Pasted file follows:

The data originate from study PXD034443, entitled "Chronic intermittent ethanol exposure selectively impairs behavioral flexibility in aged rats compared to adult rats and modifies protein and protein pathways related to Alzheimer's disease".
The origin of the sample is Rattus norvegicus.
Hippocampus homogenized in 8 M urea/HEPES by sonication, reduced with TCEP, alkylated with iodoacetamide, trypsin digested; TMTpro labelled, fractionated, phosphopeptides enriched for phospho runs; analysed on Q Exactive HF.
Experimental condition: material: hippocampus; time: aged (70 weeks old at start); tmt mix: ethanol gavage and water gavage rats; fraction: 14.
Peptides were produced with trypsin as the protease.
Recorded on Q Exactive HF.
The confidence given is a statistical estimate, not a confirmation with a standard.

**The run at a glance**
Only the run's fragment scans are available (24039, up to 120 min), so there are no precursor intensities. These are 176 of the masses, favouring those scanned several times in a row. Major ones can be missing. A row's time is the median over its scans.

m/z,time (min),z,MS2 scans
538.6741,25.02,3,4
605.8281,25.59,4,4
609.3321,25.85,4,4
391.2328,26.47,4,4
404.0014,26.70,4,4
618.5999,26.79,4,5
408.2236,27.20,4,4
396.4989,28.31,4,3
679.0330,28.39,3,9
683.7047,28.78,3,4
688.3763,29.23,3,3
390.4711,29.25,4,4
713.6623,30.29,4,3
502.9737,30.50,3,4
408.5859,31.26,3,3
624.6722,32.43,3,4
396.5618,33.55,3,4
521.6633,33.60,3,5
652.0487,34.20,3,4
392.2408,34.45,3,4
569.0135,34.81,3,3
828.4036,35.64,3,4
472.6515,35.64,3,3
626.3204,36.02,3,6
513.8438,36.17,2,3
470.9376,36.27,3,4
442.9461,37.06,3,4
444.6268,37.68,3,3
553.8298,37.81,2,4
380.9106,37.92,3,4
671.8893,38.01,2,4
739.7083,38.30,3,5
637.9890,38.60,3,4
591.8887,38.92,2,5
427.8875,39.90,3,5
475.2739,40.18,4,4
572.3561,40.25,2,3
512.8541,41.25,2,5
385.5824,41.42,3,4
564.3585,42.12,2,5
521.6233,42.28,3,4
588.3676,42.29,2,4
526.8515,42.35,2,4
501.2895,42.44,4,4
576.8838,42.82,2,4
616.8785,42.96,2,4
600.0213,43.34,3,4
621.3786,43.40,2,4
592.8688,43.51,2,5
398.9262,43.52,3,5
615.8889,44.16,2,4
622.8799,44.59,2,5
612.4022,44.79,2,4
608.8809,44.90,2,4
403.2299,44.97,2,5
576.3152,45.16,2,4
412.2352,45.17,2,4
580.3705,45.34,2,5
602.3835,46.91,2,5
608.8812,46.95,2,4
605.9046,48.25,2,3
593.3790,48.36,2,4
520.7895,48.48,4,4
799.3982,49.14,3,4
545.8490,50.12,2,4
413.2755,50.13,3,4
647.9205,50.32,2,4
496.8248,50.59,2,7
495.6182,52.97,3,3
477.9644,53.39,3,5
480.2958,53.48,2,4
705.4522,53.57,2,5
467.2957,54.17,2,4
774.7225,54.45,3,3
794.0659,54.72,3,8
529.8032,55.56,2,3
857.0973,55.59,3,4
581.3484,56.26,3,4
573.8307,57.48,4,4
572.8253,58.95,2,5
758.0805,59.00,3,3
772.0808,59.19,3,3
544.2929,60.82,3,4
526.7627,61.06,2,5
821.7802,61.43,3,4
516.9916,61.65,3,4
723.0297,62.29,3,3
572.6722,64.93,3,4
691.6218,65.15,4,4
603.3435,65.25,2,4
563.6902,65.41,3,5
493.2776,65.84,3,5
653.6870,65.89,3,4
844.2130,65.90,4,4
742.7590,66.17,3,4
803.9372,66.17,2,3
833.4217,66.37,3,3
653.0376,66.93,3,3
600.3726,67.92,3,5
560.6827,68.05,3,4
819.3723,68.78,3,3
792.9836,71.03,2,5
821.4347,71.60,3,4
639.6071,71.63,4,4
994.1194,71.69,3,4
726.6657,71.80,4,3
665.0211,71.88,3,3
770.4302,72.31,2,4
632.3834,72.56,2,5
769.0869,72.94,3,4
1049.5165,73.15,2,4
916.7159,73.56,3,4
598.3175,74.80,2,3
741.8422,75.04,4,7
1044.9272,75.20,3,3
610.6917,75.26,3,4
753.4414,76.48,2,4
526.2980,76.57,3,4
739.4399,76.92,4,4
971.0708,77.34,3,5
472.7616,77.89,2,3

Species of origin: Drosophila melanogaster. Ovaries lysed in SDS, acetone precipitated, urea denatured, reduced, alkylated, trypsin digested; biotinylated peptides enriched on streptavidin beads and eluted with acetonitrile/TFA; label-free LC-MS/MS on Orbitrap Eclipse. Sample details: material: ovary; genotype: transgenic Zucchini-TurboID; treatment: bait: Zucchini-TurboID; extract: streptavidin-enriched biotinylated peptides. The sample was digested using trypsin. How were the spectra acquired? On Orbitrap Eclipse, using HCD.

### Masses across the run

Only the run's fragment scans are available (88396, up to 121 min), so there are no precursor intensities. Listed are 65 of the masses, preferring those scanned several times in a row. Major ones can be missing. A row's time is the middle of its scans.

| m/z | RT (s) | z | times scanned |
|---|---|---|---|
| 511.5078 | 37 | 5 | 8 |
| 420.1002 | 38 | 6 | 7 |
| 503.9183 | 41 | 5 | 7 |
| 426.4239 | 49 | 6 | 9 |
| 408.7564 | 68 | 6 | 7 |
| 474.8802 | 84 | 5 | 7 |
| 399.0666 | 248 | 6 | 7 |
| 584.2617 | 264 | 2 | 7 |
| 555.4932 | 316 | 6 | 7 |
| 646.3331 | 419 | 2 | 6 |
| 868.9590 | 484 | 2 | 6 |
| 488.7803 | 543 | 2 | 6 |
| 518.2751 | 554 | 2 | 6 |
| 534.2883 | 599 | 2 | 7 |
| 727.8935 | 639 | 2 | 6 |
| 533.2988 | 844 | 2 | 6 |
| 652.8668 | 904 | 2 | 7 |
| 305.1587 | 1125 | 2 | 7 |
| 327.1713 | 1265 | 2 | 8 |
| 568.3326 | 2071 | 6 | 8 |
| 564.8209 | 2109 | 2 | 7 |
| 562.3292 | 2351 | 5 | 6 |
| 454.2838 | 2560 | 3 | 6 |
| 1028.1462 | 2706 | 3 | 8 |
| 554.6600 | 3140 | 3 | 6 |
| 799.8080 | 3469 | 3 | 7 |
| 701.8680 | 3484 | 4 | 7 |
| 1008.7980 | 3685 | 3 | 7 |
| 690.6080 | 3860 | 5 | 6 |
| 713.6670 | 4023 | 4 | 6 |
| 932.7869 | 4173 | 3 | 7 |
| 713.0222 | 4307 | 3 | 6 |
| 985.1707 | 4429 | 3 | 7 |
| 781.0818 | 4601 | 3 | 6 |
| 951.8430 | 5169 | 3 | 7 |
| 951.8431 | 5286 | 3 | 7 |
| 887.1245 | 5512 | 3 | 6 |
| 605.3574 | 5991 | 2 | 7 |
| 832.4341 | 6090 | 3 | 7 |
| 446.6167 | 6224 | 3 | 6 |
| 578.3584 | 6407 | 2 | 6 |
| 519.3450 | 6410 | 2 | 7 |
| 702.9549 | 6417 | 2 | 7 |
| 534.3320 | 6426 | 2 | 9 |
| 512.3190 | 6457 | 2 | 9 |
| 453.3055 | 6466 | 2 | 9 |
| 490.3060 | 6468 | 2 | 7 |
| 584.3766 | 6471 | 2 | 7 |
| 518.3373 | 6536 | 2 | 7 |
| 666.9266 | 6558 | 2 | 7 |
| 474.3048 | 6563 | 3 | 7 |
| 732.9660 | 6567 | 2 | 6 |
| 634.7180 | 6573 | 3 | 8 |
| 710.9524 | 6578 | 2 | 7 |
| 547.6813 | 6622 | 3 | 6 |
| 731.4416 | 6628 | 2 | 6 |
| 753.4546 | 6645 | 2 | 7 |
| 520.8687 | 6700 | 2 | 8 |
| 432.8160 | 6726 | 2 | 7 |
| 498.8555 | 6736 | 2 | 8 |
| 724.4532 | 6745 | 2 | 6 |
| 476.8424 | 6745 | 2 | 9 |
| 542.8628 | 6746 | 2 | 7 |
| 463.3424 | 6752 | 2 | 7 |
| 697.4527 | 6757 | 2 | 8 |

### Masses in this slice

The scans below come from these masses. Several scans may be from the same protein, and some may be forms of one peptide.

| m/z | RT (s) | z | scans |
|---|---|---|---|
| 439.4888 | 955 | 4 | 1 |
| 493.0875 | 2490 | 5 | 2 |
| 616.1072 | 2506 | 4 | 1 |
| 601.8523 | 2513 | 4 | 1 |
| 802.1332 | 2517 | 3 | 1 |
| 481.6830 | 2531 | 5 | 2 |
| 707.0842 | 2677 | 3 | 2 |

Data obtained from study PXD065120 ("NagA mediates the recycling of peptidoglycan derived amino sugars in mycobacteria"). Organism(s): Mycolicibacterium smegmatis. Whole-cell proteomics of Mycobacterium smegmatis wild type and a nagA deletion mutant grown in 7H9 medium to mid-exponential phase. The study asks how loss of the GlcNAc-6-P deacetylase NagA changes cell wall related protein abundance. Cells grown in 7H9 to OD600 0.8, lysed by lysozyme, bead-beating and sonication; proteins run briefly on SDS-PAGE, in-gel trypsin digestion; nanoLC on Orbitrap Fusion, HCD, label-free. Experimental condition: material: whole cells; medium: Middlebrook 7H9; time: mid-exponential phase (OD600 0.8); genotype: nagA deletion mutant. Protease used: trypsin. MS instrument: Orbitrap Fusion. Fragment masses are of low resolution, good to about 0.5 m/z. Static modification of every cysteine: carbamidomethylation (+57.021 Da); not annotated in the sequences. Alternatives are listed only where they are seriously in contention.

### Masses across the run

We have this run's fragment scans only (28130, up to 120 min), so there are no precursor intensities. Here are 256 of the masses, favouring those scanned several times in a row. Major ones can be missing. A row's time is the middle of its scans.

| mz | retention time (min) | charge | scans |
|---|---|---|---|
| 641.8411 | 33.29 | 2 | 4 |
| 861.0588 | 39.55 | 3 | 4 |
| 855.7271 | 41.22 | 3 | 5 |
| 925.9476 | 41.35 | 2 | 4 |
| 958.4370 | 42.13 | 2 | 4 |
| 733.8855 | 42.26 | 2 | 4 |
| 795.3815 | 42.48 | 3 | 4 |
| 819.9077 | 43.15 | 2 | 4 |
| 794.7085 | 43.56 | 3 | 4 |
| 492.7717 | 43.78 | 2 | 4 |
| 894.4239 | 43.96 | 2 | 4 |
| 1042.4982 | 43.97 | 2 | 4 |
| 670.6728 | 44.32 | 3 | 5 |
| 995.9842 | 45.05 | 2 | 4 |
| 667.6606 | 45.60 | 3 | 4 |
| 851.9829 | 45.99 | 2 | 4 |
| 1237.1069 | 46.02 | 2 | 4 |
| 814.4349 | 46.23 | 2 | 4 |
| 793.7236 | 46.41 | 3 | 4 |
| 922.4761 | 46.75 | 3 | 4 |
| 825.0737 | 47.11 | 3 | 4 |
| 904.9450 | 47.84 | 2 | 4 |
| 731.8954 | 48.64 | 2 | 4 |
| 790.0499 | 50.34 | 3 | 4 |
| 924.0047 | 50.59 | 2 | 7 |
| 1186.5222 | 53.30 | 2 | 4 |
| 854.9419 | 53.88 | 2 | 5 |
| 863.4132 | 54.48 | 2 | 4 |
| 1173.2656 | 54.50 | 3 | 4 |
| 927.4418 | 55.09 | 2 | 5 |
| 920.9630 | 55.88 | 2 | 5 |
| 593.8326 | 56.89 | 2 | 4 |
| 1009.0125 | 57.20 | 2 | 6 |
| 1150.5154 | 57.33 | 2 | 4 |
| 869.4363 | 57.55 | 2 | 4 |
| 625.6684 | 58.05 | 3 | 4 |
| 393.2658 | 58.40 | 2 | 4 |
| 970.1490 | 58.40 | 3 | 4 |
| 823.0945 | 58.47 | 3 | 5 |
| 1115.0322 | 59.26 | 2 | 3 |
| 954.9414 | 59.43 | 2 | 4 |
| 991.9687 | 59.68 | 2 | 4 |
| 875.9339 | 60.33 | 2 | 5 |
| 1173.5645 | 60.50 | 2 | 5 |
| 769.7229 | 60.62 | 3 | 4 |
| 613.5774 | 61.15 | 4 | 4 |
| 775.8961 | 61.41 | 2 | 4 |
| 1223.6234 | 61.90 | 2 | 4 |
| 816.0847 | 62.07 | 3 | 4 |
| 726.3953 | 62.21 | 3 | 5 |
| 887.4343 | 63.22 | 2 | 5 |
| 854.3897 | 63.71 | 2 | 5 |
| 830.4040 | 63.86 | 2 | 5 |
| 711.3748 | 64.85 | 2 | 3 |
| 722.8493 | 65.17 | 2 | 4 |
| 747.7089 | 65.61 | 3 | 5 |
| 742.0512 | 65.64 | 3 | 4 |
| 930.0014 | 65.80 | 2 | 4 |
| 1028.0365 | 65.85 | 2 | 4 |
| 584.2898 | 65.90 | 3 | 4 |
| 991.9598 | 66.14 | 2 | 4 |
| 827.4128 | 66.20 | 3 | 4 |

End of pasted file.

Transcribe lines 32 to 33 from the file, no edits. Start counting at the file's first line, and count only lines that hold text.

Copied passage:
828.4036,35.64,3,4
472.6515,35.64,3,3